Death

Morbus Chron – Sleepers in the Rift Review

Morbus Chron – Sleepers in the Rift Review

As I listen to this unheralded piece of nasty, morbid, old school death, one word comes to mind: Spewage. That’s the best way to describe what you’ll be getting here. Morbus Chron is a Swedish band playing filthy death metal like Autopsy, Death and Massacre. This breaks the current trend of following in the footsteps of legendary countrymen Entombed, Dismember. It’s still plenty retro but not the typical Swedish retro. Basically, their raucous debut Sleepers in the Rift sounds like something spewing from the underground in the late 80’s and it’s wonderfully repellant, low-fi, non-techy and makes you feel like you need to be disinfected and vaccinated. It’s underproduced, muddy, discordant and vile all the way but somehow manages to be catchy. What more could one ask for? Nothing.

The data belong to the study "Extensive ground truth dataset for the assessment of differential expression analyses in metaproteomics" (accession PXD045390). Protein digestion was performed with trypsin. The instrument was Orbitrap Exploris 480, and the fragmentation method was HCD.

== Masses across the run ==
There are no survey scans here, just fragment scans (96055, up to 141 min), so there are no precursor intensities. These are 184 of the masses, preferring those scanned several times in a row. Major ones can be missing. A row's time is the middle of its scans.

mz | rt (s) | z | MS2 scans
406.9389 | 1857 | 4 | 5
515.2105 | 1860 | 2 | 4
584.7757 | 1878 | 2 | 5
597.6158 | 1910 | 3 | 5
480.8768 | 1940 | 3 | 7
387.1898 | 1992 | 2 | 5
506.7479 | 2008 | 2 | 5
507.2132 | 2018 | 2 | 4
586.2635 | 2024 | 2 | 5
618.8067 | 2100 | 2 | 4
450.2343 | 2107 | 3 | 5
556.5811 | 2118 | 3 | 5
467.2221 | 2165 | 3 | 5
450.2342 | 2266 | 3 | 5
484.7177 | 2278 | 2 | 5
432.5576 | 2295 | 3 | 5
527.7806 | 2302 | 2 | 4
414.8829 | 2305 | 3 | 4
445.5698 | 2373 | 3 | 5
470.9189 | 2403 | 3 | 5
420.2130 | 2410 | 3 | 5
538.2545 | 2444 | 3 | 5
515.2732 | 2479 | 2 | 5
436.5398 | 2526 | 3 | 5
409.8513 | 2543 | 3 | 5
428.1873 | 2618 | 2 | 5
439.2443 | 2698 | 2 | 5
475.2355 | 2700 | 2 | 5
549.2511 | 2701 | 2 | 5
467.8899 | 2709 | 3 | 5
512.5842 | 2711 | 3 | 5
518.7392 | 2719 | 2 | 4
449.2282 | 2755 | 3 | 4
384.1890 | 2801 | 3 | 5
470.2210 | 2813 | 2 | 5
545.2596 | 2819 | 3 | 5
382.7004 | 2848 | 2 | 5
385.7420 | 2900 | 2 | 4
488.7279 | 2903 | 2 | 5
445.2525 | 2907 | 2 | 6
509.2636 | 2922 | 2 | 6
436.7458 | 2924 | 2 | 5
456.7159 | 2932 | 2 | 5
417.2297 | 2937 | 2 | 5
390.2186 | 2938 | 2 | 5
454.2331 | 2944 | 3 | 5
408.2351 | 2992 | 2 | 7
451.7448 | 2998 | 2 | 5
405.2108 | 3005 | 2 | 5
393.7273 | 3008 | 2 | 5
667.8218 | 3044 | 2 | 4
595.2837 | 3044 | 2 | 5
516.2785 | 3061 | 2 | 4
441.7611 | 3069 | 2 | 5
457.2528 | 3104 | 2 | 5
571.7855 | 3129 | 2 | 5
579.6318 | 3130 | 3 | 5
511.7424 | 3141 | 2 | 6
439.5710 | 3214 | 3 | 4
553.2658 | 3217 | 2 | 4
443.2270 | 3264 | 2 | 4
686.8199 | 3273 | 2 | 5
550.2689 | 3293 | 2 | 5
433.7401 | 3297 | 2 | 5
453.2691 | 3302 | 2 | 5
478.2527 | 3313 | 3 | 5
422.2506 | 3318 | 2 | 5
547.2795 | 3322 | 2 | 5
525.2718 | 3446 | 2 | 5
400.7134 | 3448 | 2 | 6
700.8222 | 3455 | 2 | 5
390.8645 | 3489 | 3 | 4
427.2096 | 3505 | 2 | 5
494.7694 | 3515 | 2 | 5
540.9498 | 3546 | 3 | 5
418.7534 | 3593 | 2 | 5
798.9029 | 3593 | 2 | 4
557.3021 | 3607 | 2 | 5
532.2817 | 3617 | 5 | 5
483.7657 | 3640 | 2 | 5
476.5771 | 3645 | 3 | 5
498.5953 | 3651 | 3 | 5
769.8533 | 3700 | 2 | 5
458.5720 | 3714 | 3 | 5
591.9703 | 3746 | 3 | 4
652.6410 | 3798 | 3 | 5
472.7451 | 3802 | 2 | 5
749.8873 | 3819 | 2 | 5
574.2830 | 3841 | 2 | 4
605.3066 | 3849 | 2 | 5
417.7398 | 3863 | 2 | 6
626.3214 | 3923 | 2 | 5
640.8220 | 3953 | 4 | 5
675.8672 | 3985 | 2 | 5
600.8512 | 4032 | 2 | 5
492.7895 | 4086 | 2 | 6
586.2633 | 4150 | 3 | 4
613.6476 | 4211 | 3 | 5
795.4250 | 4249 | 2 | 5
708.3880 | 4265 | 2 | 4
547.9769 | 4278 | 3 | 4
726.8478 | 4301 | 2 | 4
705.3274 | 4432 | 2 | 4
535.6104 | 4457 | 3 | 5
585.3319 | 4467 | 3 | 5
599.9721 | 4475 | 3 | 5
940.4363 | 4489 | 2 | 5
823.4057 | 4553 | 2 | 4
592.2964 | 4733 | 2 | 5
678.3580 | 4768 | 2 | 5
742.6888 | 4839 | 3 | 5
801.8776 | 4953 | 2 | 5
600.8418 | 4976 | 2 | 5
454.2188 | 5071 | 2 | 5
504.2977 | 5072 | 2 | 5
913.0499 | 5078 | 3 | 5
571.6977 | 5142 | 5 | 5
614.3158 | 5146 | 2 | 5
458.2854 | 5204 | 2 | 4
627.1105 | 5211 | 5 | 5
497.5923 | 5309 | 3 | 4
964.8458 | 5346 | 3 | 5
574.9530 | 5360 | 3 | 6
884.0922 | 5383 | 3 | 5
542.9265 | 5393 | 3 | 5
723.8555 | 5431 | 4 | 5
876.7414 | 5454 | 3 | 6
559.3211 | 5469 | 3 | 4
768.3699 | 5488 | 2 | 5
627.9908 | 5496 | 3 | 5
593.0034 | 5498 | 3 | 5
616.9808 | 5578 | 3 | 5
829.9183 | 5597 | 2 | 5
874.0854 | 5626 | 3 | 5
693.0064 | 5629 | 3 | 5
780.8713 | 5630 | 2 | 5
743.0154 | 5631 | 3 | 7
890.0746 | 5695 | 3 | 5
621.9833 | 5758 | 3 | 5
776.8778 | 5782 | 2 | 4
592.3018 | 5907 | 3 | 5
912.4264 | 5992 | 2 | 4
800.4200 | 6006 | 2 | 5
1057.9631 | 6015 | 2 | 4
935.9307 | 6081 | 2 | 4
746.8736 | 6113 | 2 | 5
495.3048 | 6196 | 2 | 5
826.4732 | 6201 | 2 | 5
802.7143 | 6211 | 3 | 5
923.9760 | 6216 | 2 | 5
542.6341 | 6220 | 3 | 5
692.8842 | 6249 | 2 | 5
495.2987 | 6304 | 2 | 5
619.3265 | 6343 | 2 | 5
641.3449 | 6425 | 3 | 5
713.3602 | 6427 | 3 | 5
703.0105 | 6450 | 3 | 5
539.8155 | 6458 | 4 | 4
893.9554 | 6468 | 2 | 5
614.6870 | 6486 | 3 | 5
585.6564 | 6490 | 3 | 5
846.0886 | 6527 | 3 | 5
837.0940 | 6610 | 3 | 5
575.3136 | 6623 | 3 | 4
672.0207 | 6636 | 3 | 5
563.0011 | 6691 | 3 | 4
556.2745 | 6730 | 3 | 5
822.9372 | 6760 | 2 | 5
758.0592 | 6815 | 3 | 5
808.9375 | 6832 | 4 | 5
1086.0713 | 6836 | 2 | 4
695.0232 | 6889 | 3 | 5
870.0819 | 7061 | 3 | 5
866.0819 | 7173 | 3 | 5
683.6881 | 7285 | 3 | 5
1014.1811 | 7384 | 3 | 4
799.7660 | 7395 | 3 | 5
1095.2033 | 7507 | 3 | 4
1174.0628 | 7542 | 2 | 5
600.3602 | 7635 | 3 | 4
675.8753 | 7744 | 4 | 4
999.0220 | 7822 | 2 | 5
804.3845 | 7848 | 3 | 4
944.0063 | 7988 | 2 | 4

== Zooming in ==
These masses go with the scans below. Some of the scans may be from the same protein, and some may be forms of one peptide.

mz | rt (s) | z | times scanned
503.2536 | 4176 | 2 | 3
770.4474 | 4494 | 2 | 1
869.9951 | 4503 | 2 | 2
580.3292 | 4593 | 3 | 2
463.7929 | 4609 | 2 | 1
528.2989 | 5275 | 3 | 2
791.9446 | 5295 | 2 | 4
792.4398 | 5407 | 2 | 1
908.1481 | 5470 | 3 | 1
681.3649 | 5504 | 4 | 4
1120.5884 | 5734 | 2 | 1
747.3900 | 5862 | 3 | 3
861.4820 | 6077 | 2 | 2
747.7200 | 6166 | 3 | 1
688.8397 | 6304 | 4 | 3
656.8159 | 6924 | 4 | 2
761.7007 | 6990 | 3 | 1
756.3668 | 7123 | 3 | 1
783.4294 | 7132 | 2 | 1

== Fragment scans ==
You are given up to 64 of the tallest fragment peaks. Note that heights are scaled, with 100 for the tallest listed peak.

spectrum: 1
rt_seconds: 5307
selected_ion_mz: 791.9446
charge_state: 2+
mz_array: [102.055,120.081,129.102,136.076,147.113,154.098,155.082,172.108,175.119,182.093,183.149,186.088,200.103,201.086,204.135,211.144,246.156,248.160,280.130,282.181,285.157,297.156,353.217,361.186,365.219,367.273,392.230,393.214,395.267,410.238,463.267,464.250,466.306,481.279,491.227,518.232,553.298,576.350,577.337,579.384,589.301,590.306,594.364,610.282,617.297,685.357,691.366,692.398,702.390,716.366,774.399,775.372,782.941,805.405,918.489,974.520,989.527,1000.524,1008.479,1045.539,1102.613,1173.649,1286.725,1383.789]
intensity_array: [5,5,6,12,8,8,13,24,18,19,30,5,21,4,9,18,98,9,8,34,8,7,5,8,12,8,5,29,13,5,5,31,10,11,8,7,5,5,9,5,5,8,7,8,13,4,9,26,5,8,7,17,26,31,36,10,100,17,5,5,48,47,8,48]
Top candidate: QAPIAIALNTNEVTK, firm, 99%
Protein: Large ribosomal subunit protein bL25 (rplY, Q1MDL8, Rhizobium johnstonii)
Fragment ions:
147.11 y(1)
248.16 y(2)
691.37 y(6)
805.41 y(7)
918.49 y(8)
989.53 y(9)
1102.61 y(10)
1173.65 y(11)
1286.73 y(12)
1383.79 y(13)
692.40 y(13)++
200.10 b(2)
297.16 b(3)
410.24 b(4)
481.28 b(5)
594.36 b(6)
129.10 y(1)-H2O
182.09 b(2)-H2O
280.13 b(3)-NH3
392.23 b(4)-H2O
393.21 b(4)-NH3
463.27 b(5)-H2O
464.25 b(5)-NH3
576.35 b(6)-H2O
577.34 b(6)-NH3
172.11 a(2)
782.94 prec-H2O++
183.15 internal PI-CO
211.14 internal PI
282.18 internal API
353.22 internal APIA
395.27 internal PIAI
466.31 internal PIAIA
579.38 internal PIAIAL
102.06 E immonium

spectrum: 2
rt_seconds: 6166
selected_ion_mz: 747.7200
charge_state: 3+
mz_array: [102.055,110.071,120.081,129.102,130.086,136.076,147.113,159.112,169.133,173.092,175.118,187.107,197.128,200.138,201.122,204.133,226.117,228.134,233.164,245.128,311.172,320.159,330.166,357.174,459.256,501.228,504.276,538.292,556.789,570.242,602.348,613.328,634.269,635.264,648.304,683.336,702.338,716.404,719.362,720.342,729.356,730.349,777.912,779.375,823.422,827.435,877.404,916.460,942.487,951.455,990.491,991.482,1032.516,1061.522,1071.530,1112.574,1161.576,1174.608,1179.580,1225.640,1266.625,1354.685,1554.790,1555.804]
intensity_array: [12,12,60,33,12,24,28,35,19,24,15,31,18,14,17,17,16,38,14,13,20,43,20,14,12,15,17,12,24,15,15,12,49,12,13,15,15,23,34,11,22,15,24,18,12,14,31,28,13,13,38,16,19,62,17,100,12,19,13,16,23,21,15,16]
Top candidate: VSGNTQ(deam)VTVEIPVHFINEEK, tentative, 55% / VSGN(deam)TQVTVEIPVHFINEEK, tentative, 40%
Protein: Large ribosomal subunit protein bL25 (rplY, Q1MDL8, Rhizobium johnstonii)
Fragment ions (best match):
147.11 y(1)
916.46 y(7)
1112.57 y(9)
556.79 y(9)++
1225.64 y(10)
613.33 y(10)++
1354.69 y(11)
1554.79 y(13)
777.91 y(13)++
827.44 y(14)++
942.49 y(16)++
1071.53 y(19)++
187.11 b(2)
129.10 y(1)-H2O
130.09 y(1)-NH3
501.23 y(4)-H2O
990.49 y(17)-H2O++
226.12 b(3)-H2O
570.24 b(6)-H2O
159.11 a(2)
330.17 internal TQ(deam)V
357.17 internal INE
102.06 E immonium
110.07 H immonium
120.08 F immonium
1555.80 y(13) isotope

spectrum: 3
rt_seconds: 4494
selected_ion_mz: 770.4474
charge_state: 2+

Leprous – Bilateral Review

Leprous – Bilateral Review

Progressive music is a vast category filled with all sorts of various constellations of bands from Dream Theater to Symphony X to Rush to Opeth to Death to Pink Floyd to Pain of Salvation to Coheed & Cambria (arguably) and so forth. It can be very difficult to keep all that shit in order and, frankly, to find good progressive bands because it’s such a huge category. Despite the fact that progressive music should be the biggest, best and most original music in the world it suffers from some serious problems. The first is a tendency towards living in the past (för svenskar: bakÃ¥tsträvande) and the second is unoriginality, oddly enough. So finding a progressive band that is excellent, modern and original is still a hard thing to do. But you’ll never guess who has some angry (but good) news.